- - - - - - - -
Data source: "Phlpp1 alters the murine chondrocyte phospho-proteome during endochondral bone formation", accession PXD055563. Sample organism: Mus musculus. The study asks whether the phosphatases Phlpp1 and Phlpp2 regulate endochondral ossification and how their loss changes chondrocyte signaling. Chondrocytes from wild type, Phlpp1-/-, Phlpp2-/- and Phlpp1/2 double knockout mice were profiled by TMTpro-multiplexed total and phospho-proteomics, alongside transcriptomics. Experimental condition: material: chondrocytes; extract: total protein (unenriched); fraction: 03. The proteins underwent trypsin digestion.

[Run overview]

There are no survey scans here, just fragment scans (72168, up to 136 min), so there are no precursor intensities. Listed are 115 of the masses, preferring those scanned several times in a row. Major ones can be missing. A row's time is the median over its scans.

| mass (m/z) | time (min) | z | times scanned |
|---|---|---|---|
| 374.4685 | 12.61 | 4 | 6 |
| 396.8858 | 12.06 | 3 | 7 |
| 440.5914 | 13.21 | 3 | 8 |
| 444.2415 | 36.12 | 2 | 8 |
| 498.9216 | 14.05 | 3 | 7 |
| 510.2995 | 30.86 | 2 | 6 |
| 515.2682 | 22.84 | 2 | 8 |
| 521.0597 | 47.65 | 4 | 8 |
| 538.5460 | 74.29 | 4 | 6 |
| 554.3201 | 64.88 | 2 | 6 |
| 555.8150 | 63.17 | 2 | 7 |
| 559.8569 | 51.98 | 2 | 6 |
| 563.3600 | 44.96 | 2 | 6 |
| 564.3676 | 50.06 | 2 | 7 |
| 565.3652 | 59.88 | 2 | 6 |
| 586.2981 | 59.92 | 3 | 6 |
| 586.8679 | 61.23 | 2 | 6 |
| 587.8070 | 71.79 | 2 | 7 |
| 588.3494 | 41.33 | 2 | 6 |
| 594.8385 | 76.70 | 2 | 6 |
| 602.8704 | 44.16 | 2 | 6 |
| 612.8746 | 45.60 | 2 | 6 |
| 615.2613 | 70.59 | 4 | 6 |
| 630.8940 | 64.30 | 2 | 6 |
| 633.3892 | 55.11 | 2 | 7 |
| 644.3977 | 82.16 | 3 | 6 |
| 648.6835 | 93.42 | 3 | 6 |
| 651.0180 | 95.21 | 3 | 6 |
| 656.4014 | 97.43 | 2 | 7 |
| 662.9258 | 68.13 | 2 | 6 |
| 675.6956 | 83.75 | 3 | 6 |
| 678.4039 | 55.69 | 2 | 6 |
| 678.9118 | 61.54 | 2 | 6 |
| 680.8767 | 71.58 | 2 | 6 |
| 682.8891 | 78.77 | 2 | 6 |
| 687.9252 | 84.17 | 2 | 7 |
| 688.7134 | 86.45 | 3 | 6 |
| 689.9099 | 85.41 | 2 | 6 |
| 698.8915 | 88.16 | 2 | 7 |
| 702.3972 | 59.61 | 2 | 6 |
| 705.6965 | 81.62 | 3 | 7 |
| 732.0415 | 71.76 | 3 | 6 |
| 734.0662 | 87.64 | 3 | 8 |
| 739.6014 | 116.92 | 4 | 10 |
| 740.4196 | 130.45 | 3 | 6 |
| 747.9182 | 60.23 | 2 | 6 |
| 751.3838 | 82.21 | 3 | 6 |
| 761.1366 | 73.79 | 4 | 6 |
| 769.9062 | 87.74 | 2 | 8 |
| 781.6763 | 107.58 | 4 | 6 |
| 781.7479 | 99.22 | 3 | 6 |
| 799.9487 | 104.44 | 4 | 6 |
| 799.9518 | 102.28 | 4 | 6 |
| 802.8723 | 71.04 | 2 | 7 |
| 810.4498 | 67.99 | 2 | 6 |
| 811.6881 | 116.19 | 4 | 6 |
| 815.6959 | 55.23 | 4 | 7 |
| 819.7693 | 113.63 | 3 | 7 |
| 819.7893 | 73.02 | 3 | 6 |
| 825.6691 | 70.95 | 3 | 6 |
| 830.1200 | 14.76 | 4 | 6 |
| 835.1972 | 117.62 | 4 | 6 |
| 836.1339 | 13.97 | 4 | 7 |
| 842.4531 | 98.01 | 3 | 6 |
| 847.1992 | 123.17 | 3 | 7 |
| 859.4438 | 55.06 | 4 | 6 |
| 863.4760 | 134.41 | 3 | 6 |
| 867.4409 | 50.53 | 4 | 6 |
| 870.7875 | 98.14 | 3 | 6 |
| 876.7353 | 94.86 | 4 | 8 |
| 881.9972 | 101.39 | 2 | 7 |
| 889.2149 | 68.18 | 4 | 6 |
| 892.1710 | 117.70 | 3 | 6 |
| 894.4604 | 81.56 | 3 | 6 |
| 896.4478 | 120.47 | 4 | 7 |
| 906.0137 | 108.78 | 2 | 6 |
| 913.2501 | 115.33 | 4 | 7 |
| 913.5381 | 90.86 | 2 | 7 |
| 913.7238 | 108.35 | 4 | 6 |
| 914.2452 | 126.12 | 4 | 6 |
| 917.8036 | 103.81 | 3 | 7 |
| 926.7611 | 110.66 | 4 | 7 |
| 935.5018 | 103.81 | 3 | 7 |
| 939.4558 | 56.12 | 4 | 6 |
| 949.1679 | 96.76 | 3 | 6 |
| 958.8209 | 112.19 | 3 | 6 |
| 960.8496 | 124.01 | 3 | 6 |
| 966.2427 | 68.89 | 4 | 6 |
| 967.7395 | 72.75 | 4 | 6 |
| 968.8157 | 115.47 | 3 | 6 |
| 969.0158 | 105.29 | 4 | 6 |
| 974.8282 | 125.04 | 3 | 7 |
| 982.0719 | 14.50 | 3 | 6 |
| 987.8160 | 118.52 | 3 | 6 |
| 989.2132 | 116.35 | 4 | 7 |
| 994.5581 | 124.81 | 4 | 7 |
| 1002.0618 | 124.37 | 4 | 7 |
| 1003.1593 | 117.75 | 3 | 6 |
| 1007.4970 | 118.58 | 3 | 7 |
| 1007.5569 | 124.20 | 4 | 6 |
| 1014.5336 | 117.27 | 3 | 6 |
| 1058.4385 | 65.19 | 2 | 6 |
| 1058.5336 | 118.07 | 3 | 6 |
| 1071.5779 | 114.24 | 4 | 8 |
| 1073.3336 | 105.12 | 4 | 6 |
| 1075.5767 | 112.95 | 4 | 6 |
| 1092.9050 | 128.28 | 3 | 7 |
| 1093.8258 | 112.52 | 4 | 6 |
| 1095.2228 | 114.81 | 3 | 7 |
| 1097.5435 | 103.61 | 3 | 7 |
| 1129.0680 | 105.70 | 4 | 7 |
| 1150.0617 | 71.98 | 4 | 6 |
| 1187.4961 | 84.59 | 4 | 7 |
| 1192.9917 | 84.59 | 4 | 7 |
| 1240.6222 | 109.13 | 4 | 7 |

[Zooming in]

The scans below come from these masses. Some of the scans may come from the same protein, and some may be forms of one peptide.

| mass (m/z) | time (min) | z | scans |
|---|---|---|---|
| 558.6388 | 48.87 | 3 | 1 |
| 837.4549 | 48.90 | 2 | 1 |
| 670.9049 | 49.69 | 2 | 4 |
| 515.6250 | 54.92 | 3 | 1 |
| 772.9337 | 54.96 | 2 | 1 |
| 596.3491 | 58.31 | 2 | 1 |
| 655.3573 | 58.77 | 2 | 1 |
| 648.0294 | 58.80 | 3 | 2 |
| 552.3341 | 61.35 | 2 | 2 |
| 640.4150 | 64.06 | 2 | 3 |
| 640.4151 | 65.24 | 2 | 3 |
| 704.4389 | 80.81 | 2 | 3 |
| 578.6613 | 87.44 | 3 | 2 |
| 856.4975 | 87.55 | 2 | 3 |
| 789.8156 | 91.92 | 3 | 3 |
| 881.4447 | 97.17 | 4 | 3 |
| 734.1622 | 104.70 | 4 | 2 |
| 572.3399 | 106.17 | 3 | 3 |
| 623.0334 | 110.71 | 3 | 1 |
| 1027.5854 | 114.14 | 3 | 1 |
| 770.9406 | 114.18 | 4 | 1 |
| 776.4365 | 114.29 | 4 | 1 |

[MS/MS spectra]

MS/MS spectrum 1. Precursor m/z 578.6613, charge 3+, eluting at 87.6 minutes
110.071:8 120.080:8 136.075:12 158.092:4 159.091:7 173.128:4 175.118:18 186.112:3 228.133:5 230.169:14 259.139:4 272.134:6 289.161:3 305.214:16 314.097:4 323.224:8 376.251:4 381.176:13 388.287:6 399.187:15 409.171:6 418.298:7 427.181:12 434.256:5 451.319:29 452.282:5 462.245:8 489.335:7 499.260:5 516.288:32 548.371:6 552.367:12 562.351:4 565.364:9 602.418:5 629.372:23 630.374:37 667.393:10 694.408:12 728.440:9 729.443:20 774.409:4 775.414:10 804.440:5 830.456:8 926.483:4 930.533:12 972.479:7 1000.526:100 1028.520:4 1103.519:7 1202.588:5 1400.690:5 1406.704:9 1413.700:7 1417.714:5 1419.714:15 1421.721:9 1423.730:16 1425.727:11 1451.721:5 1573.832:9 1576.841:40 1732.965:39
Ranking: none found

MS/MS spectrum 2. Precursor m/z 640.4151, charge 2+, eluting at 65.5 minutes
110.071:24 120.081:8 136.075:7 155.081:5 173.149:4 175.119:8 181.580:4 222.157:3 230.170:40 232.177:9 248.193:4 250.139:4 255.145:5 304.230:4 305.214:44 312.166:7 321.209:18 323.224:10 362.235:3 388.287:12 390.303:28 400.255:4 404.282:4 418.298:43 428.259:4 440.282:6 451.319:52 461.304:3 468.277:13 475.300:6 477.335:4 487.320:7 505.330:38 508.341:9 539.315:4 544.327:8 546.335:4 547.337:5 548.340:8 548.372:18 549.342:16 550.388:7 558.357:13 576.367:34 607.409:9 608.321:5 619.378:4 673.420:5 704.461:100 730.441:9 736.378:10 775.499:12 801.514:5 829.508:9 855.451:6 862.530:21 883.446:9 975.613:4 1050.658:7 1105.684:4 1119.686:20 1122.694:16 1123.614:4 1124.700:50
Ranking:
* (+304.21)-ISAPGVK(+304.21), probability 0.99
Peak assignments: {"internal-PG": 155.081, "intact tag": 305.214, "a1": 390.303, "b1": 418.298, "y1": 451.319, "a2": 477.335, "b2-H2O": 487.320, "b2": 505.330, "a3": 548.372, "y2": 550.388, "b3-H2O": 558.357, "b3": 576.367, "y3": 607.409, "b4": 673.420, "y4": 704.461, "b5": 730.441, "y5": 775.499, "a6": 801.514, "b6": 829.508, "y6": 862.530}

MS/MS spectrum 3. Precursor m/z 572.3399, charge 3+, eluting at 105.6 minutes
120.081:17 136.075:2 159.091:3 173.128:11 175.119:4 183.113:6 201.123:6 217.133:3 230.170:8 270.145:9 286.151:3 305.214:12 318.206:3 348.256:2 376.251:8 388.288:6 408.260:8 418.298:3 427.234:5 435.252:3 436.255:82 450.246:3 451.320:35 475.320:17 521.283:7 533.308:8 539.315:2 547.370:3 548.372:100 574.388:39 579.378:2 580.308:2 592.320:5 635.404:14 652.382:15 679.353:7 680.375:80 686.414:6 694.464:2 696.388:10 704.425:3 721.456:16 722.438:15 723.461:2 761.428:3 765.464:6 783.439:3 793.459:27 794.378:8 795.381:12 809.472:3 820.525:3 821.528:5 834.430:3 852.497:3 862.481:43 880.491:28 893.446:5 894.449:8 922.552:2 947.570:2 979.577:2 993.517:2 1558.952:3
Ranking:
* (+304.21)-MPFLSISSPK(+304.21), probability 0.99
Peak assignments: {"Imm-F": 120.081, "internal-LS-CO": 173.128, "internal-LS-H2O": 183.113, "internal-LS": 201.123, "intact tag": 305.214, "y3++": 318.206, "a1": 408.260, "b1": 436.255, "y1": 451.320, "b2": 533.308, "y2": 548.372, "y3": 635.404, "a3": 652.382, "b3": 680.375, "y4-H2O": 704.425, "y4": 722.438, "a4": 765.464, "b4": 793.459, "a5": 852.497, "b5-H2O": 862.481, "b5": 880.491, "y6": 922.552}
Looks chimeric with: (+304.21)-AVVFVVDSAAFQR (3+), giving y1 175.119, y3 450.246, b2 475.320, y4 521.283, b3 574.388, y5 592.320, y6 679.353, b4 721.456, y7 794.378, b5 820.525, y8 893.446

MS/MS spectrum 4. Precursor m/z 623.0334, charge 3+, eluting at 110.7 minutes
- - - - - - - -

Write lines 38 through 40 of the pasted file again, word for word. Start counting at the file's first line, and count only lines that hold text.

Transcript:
| 678.9118 | 61.54 | 2 | 6 |
| 680.8767 | 71.58 | 2 | 6 |
| 682.8891 | 78.77 | 2 | 6 |